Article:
Author's School

Graduate School of Arts & Sciences

Author's Department/Program

English and American Literature


English (en)

Date of Award


Degree Type


Degree Name

Doctor of Philosophy (PhD)

Chair and Committee

Rafia Zafar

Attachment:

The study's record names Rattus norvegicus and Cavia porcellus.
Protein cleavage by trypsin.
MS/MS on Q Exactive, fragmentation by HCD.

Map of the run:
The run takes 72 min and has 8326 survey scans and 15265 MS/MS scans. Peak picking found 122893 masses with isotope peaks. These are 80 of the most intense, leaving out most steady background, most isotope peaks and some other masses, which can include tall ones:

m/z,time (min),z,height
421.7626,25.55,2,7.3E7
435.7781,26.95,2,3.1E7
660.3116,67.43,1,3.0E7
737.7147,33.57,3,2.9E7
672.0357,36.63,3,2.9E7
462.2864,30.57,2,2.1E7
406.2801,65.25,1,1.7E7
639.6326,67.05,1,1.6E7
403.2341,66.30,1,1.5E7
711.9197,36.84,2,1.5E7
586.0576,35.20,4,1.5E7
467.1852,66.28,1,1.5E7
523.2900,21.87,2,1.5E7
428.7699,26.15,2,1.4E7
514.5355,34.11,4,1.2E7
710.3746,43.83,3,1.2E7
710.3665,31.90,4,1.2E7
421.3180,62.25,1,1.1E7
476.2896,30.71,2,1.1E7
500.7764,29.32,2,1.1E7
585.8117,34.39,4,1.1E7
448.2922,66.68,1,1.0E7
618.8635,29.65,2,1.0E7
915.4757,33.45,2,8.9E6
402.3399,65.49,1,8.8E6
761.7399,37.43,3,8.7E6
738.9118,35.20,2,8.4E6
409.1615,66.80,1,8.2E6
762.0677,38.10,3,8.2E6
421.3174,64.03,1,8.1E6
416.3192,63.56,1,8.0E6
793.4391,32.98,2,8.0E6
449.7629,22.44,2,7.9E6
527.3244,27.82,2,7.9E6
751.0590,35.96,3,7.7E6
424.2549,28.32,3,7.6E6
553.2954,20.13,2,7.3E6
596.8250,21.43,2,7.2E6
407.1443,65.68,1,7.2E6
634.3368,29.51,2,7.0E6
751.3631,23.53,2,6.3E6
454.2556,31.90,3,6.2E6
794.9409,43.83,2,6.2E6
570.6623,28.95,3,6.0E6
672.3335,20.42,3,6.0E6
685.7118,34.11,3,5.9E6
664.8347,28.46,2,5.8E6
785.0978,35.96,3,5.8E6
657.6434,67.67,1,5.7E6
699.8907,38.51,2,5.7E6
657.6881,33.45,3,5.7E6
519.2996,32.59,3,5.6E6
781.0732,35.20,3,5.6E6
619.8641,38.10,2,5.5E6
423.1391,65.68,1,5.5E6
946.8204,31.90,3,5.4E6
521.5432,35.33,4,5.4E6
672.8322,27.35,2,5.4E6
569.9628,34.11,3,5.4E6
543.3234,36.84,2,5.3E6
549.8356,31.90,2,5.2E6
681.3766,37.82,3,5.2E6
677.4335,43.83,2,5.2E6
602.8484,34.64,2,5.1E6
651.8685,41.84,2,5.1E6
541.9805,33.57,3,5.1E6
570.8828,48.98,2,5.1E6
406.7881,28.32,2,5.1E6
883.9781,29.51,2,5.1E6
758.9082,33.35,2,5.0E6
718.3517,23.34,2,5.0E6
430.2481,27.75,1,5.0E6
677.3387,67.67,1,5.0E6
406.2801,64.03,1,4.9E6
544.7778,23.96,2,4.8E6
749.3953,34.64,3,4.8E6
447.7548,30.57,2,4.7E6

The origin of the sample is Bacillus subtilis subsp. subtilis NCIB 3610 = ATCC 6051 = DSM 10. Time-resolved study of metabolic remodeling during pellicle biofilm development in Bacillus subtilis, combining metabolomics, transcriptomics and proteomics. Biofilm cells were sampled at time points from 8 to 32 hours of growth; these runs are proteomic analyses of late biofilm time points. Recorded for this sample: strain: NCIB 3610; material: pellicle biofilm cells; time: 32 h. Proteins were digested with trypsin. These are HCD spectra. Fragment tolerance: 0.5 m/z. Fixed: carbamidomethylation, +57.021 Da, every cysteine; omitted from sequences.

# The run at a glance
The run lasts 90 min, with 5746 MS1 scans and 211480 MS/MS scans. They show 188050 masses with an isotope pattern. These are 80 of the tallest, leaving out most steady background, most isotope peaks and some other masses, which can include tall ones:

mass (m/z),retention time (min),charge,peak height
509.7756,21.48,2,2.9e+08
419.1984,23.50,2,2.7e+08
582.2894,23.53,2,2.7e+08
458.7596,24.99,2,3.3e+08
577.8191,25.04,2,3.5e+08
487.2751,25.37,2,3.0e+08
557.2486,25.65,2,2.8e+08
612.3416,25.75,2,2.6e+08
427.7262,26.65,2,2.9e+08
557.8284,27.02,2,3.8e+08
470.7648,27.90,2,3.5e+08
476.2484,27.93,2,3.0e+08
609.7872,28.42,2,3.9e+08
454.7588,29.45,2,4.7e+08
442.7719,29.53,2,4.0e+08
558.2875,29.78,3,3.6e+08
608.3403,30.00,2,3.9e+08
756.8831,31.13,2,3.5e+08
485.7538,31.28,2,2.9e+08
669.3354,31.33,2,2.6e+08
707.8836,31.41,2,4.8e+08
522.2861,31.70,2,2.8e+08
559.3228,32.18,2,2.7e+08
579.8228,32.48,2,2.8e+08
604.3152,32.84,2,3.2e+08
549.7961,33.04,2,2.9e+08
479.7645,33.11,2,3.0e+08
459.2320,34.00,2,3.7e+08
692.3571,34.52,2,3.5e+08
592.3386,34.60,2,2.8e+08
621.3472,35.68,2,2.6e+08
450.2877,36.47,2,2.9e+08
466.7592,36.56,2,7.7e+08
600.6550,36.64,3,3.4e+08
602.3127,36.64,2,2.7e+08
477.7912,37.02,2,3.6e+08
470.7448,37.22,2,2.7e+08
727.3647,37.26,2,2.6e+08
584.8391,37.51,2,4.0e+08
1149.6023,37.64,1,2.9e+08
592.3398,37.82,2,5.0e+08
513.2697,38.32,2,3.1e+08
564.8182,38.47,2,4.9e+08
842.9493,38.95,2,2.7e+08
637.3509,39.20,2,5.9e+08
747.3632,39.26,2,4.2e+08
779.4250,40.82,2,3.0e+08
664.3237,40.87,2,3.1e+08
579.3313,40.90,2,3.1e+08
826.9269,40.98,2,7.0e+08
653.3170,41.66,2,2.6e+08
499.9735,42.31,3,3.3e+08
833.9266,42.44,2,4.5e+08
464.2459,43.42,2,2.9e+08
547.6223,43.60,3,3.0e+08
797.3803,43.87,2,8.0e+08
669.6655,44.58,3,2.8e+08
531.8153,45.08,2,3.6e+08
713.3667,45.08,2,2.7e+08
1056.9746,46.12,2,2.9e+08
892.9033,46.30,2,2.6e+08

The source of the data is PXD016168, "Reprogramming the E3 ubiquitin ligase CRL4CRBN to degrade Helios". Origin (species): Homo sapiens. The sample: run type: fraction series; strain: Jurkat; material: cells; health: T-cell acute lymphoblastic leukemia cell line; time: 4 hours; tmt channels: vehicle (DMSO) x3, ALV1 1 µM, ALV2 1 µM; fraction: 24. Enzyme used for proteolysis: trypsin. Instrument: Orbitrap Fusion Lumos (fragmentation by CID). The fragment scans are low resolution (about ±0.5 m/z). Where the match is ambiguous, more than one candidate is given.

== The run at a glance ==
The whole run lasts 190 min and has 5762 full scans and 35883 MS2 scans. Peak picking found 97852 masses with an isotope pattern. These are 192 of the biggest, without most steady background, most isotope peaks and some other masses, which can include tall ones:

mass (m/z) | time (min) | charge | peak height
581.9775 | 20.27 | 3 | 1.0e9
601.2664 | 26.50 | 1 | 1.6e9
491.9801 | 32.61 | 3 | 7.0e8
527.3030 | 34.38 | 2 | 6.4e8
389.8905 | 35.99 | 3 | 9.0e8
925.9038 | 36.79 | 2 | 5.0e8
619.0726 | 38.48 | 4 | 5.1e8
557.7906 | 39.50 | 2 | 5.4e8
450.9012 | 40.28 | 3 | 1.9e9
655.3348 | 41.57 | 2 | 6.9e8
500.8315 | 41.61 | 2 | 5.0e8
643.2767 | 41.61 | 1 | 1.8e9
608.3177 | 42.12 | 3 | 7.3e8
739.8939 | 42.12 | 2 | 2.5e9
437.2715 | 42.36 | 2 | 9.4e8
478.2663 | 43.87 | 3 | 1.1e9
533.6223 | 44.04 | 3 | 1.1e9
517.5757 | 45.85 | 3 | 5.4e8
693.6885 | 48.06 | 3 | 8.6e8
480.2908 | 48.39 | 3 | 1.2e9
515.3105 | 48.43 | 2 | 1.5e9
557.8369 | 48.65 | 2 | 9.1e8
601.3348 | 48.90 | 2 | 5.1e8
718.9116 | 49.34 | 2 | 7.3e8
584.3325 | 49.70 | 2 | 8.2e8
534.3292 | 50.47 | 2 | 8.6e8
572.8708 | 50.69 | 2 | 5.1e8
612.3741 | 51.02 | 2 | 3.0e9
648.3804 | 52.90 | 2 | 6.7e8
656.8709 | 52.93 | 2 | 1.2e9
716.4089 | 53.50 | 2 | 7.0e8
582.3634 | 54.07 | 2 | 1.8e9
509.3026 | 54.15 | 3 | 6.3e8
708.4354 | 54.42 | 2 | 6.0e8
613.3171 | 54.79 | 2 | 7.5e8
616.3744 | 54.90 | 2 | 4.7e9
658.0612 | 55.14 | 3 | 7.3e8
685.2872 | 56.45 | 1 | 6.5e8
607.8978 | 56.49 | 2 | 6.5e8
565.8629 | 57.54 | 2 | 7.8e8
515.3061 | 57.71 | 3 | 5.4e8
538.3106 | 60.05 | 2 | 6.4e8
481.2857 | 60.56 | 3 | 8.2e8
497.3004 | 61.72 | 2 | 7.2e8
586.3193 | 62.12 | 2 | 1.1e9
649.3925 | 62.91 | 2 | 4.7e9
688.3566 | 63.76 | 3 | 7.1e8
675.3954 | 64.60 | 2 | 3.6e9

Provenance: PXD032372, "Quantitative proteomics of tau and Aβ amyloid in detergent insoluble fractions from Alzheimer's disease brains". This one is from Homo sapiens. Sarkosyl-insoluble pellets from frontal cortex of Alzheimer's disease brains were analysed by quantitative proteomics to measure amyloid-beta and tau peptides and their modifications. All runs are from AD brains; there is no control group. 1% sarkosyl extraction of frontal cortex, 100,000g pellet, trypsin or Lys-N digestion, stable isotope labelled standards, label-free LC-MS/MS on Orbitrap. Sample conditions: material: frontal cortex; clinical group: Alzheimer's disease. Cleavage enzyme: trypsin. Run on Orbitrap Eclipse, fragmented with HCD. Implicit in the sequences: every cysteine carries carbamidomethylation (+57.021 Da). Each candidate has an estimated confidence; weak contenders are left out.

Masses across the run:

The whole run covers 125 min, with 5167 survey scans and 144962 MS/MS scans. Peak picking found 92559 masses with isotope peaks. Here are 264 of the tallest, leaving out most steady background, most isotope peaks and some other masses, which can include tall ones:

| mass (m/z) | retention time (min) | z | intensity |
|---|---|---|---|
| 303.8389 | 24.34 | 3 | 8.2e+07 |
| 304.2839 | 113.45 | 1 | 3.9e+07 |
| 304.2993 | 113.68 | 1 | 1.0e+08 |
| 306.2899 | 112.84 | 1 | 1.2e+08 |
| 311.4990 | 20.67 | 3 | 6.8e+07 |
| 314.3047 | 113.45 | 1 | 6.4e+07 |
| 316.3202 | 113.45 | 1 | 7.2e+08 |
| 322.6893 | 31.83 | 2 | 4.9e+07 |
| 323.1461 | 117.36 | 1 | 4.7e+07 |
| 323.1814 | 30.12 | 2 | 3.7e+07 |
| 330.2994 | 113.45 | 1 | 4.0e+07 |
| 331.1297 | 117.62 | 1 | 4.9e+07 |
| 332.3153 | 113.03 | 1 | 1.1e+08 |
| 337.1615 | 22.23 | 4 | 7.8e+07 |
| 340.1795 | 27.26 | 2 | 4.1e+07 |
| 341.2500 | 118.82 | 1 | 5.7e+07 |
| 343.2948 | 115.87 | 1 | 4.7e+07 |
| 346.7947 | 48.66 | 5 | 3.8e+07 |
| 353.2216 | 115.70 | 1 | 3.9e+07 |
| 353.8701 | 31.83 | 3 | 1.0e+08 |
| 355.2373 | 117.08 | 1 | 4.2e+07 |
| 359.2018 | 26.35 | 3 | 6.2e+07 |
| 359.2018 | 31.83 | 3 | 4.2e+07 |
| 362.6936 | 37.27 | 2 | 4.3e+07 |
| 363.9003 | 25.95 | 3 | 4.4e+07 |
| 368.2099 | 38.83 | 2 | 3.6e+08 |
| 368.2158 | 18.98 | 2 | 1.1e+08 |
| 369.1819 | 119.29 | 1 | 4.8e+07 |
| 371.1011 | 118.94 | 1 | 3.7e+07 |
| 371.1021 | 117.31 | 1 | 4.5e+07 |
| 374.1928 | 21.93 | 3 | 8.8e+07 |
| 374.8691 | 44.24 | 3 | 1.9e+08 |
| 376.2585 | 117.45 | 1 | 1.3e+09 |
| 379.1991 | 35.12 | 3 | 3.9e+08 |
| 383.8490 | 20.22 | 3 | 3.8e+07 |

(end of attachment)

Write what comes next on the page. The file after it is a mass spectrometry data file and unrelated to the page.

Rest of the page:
In my dissertation, I note the frequent, post-Civil War presence of an individual character that opposes a lynch mob by interceding on behalf of the intended lynching victim. I argue that this figure, which I term the lynching intercessor, is a trope for racial reconciliation in American literature and film. The intercessor works to mediate between loyalty to an ideal democracy and recognition of a past and present that is inextricable from violent, racist oppression. While the lynching intercessor often negotiates the prevention of violence, the intercessor also re-imbues the professional, white: and, usually, male) individual as the rightful embodiment of law and citizenship. By exploring the incarnations of this character type in the works of Charles Chesnutt, Thomas Dixon, Jr., director John Ford, William Faulkner, and Harper Lee, my dissertation reveals the lynching intercessor as an American narrative technique for incorporating lynching into a national story of racial progress.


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